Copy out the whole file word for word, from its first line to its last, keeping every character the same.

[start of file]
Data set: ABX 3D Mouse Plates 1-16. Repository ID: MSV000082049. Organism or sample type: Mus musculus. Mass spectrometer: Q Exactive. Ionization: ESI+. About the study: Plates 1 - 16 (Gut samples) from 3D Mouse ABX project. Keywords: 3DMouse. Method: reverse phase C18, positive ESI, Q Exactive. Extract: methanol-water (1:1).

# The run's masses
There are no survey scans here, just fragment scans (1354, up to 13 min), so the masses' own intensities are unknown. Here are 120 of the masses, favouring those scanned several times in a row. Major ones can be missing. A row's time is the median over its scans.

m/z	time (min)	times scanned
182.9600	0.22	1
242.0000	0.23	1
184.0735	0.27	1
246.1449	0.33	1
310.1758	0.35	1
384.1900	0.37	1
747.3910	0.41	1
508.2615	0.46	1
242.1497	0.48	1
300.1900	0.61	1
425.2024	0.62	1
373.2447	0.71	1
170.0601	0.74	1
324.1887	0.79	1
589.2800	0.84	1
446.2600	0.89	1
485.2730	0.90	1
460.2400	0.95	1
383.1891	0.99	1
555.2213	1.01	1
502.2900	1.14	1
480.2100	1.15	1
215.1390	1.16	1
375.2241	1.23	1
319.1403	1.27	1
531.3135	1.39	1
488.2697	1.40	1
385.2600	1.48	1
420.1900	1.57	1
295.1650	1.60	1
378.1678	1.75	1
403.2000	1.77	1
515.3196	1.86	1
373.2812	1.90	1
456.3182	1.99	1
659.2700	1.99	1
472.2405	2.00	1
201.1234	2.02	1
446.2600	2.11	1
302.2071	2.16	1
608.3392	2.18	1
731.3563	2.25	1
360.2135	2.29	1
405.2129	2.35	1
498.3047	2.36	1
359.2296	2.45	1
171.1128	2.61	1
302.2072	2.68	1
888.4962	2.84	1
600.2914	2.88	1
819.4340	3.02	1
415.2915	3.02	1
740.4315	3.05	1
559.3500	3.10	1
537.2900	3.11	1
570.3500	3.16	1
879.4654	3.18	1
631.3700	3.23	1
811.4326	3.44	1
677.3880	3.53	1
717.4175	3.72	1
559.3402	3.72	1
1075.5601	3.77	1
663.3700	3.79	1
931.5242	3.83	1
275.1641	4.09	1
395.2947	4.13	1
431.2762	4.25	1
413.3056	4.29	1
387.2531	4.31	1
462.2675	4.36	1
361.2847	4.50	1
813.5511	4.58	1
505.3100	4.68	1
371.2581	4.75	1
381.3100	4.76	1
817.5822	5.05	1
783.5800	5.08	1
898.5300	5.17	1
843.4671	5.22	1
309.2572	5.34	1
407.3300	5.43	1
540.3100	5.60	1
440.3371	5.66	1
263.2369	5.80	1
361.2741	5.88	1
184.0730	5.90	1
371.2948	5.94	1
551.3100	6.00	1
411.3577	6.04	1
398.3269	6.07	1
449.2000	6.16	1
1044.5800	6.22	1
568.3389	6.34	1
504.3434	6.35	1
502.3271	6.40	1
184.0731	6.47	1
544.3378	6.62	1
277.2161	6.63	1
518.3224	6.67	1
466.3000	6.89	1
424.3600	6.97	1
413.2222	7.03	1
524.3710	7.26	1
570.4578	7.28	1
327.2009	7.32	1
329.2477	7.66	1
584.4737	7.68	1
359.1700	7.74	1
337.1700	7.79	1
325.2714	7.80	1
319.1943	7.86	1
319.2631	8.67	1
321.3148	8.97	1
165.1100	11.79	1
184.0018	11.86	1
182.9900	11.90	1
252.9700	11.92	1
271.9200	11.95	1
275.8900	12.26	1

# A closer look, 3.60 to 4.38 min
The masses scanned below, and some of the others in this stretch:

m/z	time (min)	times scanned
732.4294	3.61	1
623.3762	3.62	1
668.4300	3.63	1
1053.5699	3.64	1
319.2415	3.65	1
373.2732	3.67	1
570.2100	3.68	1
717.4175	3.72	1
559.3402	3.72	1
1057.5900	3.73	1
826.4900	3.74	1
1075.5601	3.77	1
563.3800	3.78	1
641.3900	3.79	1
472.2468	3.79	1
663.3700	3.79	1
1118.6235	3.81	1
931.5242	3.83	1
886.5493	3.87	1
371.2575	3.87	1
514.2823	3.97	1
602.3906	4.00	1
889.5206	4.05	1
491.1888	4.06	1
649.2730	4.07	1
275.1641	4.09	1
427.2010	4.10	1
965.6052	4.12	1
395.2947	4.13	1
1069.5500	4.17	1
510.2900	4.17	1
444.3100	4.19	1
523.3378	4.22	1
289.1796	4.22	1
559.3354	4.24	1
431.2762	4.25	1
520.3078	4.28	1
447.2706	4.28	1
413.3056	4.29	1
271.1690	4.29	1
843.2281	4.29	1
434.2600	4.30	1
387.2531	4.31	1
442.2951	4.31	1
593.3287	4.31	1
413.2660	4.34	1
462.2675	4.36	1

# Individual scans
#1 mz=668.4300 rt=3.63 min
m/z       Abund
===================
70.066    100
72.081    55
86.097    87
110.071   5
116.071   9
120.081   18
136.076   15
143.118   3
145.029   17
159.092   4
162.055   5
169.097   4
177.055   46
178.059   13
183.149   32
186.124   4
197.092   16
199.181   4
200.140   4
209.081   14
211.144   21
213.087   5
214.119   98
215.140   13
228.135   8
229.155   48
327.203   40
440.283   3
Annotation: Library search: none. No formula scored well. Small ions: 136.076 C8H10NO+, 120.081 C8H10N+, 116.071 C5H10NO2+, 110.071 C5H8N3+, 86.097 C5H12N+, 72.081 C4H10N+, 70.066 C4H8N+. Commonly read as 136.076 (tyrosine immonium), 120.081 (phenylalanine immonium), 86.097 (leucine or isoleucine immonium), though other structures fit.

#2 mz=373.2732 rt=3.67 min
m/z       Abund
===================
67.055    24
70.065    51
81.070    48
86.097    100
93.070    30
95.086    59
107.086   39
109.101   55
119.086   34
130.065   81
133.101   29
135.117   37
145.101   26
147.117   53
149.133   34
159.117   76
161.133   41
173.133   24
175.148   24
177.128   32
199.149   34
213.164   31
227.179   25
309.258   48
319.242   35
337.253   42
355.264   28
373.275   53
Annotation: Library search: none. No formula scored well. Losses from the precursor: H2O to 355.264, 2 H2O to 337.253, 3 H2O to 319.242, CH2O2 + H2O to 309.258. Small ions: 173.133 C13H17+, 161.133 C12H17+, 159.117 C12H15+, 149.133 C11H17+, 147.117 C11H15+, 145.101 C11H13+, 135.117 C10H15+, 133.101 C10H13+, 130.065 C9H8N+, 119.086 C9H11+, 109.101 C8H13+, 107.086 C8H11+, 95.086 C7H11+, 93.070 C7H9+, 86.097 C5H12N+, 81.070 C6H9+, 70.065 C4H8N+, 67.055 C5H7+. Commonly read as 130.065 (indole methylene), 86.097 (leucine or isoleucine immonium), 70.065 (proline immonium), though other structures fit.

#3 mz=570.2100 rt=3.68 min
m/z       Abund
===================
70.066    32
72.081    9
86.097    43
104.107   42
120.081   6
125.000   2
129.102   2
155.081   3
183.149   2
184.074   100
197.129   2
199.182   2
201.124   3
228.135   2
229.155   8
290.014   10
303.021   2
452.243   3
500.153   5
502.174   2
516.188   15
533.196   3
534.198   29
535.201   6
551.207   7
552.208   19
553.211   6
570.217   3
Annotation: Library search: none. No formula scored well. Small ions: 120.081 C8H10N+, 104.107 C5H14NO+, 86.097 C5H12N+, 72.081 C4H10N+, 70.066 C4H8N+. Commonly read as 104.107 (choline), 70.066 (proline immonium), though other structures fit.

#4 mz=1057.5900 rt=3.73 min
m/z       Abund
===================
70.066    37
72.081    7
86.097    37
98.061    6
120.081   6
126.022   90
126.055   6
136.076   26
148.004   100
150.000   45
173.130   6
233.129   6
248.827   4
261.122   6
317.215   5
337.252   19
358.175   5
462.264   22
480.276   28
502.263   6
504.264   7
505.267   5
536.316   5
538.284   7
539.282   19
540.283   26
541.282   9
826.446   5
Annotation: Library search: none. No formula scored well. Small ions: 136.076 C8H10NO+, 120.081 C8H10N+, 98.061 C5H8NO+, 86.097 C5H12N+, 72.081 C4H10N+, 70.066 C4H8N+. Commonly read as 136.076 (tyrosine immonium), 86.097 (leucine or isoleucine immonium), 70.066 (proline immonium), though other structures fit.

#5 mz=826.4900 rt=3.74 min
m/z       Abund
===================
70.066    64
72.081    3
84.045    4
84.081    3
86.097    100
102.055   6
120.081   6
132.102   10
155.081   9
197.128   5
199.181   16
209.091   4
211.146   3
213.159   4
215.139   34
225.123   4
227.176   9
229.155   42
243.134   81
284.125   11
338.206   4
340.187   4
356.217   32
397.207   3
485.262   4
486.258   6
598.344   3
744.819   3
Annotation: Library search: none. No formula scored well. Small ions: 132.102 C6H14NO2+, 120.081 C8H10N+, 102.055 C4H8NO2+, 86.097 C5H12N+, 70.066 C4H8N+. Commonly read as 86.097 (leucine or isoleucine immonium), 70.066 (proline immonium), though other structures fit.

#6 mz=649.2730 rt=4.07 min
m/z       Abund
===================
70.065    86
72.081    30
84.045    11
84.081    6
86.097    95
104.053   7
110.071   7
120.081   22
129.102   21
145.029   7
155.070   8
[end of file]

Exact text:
Data set: ABX 3D Mouse Plates 1-16. Repository ID: MSV000082049. Organism or sample type: Mus musculus. Mass spectrometer: Q Exactive. Ionization: ESI+. About the study: Plates 1 - 16 (Gut samples) from 3D Mouse ABX project. Keywords: 3DMouse. Method: reverse phase C18, positive ESI, Q Exactive. Extract: methanol-water (1:1).

# The run's masses
There are no survey scans here, just fragment scans (1354, up to 13 min), so the masses' own intensities are unknown. Here are 120 of the masses, favouring those scanned several times in a row. Major ones can be missing. A row's time is the median over its scans.

m/z	time (min)	times scanned
182.9600	0.22	1
242.0000	0.23	1
184.0735	0.27	1
246.1449	0.33	1
310.1758	0.35	1
384.1900	0.37	1
747.3910	0.41	1
508.2615	0.46	1
242.1497	0.48	1
300.1900	0.61	1
425.2024	0.62	1
373.2447	0.71	1
170.0601	0.74	1
324.1887	0.79	1
589.2800	0.84	1
446.2600	0.89	1
485.2730	0.90	1
460.2400	0.95	1
383.1891	0.99	1
555.2213	1.01	1
502.2900	1.14	1
480.2100	1.15	1
215.1390	1.16	1
375.2241	1.23	1
319.1403	1.27	1
531.3135	1.39	1
488.2697	1.40	1
385.2600	1.48	1
420.1900	1.57	1
295.1650	1.60	1
378.1678	1.75	1
403.2000	1.77	1
515.3196	1.86	1
373.2812	1.90	1
456.3182	1.99	1
659.2700	1.99	1
472.2405	2.00	1
201.1234	2.02	1
446.2600	2.11	1
302.2071	2.16	1
608.3392	2.18	1
731.3563	2.25	1
360.2135	2.29	1
405.2129	2.35	1
498.3047	2.36	1
359.2296	2.45	1
171.1128	2.61	1
302.2072	2.68	1
888.4962	2.84	1
600.2914	2.88	1
819.4340	3.02	1
415.2915	3.02	1
740.4315	3.05	1
559.3500	3.10	1
537.2900	3.11	1
570.3500	3.16	1
879.4654	3.18	1
631.3700	3.23	1
811.4326	3.44	1
677.3880	3.53	1
717.4175	3.72	1
559.3402	3.72	1
1075.5601	3.77	1
663.3700	3.79	1
931.5242	3.83	1
275.1641	4.09	1
395.2947	4.13	1
431.2762	4.25	1
413.3056	4.29	1
387.2531	4.31	1
462.2675	4.36	1
361.2847	4.50	1
813.5511	4.58	1
505.3100	4.68	1
371.2581	4.75	1
381.3100	4.76	1
817.5822	5.05	1
783.5800	5.08	1
898.5300	5.17	1
843.4671	5.22	1
309.2572	5.34	1
407.3300	5.43	1
540.3100	5.60	1
440.3371	5.66	1
263.2369	5.80	1
361.2741	5.88	1
184.0730	5.90	1
371.2948	5.94	1
551.3100	6.00	1
411.3577	6.04	1
398.3269	6.07	1
449.2000	6.16	1
1044.5800	6.22	1
568.3389	6.34	1
504.3434	6.35	1
502.3271	6.40	1
184.0731	6.47	1
544.3378	6.62	1
277.2161	6.63	1
518.3224	6.67	1
466.3000	6.89	1
424.3600	6.97	1
413.2222	7.03	1
524.3710	7.26	1
570.4578	7.28	1
327.2009	7.32	1
329.2477	7.66	1
584.4737	7.68	1
359.1700	7.74	1
337.1700	7.79	1
325.2714	7.80	1
319.1943	7.86	1
319.2631	8.67	1
321.3148	8.97	1
165.1100	11.79	1
184.0018	11.86	1
182.9900	11.90	1
252.9700	11.92	1
271.9200	11.95	1
275.8900	12.26	1

# A closer look, 3.60 to 4.38 min
The masses scanned below, and some of the others in this stretch:

m/z	time (min)	times scanned
732.4294	3.61	1
623.3762	3.62	1
668.4300	3.63	1
1053.5699	3.64	1
319.2415	3.65	1
373.2732	3.67	1
570.2100	3.68	1
717.4175	3.72	1
559.3402	3.72	1
1057.5900	3.73	1
826.4900	3.74	1
1075.5601	3.77	1
563.3800	3.78	1
641.3900	3.79	1
472.2468	3.79	1
663.3700	3.79	1
1118.6235	3.81	1
931.5242	3.83	1
886.5493	3.87	1
371.2575	3.87	1
514.2823	3.97	1
602.3906	4.00	1
889.5206	4.05	1
491.1888	4.06	1
649.2730	4.07	1
275.1641	4.09	1
427.2010	4.10	1
965.6052	4.12	1
395.2947	4.13	1
1069.5500	4.17	1
510.2900	4.17	1
444.3100	4.19	1
523.3378	4.22	1
289.1796	4.22	1
559.3354	4.24	1
431.2762	4.25	1
520.3078	4.28	1
447.2706	4.28	1
413.3056	4.29	1
271.1690	4.29	1
843.2281	4.29	1
434.2600	4.30	1
387.2531	4.31	1
442.2951	4.31	1
593.3287	4.31	1
413.2660	4.34	1
462.2675	4.36	1

# Individual scans
#1 mz=668.4300 rt=3.63 min
m/z       Abund
===================
70.066    100
72.081    55
86.097    87
110.071   5
116.071   9
120.081   18
136.076   15
143.118   3
145.029   17
159.092   4
162.055   5
169.097   4
177.055   46
178.059   13
183.149   32
186.124   4
197.092   16
199.181   4
200.140   4
209.081   14
211.144   21
213.087   5
214.119   98
215.140   13
228.135   8
229.155   48
327.203   40
440.283   3
Annotation: Library search: none. No formula scored well. Small ions: 136.076 C8H10NO+, 120.081 C8H10N+, 116.071 C5H10NO2+, 110.071 C5H8N3+, 86.097 C5H12N+, 72.081 C4H10N+, 70.066 C4H8N+. Commonly read as 136.076 (tyrosine immonium), 120.081 (phenylalanine immonium), 86.097 (leucine or isoleucine immonium), though other structures fit.

#2 mz=373.2732 rt=3.67 min
m/z       Abund
===================
67.055    24
70.065    51
81.070    48
86.097    100
93.070    30
95.086    59
107.086   39
109.101   55
119.086   34
130.065   81
133.101   29
135.117   37
145.101   26
147.117   53
149.133   34
159.117   76
161.133   41
173.133   24
175.148   24
177.128   32
199.149   34
213.164   31
227.179   25
309.258   48
319.242   35
337.253   42
355.264   28
373.275   53
Annotation: Library search: none. No formula scored well. Losses from the precursor: H2O to 355.264, 2 H2O to 337.253, 3 H2O to 319.242, CH2O2 + H2O to 309.258. Small ions: 173.133 C13H17+, 161.133 C12H17+, 159.117 C12H15+, 149.133 C11H17+, 147.117 C11H15+, 145.101 C11H13+, 135.117 C10H15+, 133.101 C10H13+, 130.065 C9H8N+, 119.086 C9H11+, 109.101 C8H13+, 107.086 C8H11+, 95.086 C7H11+, 93.070 C7H9+, 86.097 C5H12N+, 81.070 C6H9+, 70.065 C4H8N+, 67.055 C5H7+. Commonly read as 130.065 (indole methylene), 86.097 (leucine or isoleucine immonium), 70.065 (proline immonium), though other structures fit.

#3 mz=570.2100 rt=3.68 min
m/z       Abund
===================
70.066    32
72.081    9
86.097    43
104.107   42
120.081   6
125.000   2
129.102   2
155.081   3
183.149   2
184.074   100
197.129   2
199.182   2
201.124   3
228.135   2
229.155   8
290.014   10
303.021   2
452.243   3
500.153   5
502.174   2
516.188   15
533.196   3
534.198   29
535.201   6
551.207   7
552.208   19
553.211   6
570.217   3
Annotation: Library search: none. No formula scored well. Small ions: 120.081 C8H10N+, 104.107 C5H14NO+, 86.097 C5H12N+, 72.081 C4H10N+, 70.066 C4H8N+. Commonly read as 104.107 (choline), 70.066 (proline immonium), though other structures fit.

#4 mz=1057.5900 rt=3.73 min
m/z       Abund
===================
70.066    37
72.081    7
86.097    37
98.061    6
120.081   6
126.022   90
126.055   6
136.076   26
148.004   100
150.000   45
173.130   6
233.129   6
248.827   4
261.122   6
317.215   5
337.252   19
358.175   5
462.264   22
480.276   28
502.263   6
504.264   7
505.267   5
536.316   5
538.284   7
539.282   19
540.283   26
541.282   9
826.446   5
Annotation: Library search: none. No formula scored well. Small ions: 136.076 C8H10NO+, 120.081 C8H10N+, 98.061 C5H8NO+, 86.097 C5H12N+, 72.081 C4H10N+, 70.066 C4H8N+. Commonly read as 136.076 (tyrosine immonium), 86.097 (leucine or isoleucine immonium), 70.066 (proline immonium), though other structures fit.

#5 mz=826.4900 rt=3.74 min
m/z       Abund
===================
70.066    64
72.081    3
84.045    4
84.081    3
86.097    100
102.055   6
120.081   6
132.102   10
155.081   9
197.128   5
199.181   16
209.091   4
211.146   3
213.159   4
215.139   34
225.123   4
227.176   9
229.155   42
243.134   81
284.125   11
338.206   4
340.187   4
356.217   32
397.207   3
485.262   4
486.258   6
598.344   3
744.819   3
Annotation: Library search: none. No formula scored well. Small ions: 132.102 C6H14NO2+, 120.081 C8H10N+, 102.055 C4H8NO2+, 86.097 C5H12N+, 70.066 C4H8N+. Commonly read as 86.097 (leucine or isoleucine immonium), 70.066 (proline immonium), though other structures fit.

#6 mz=649.2730 rt=4.07 min
m/z       Abund
===================
70.065    86
72.081    30
84.045    11
84.081    6
86.097    95
104.053   7
110.071   7
120.081   22
129.102   21
145.029   7
155.070   8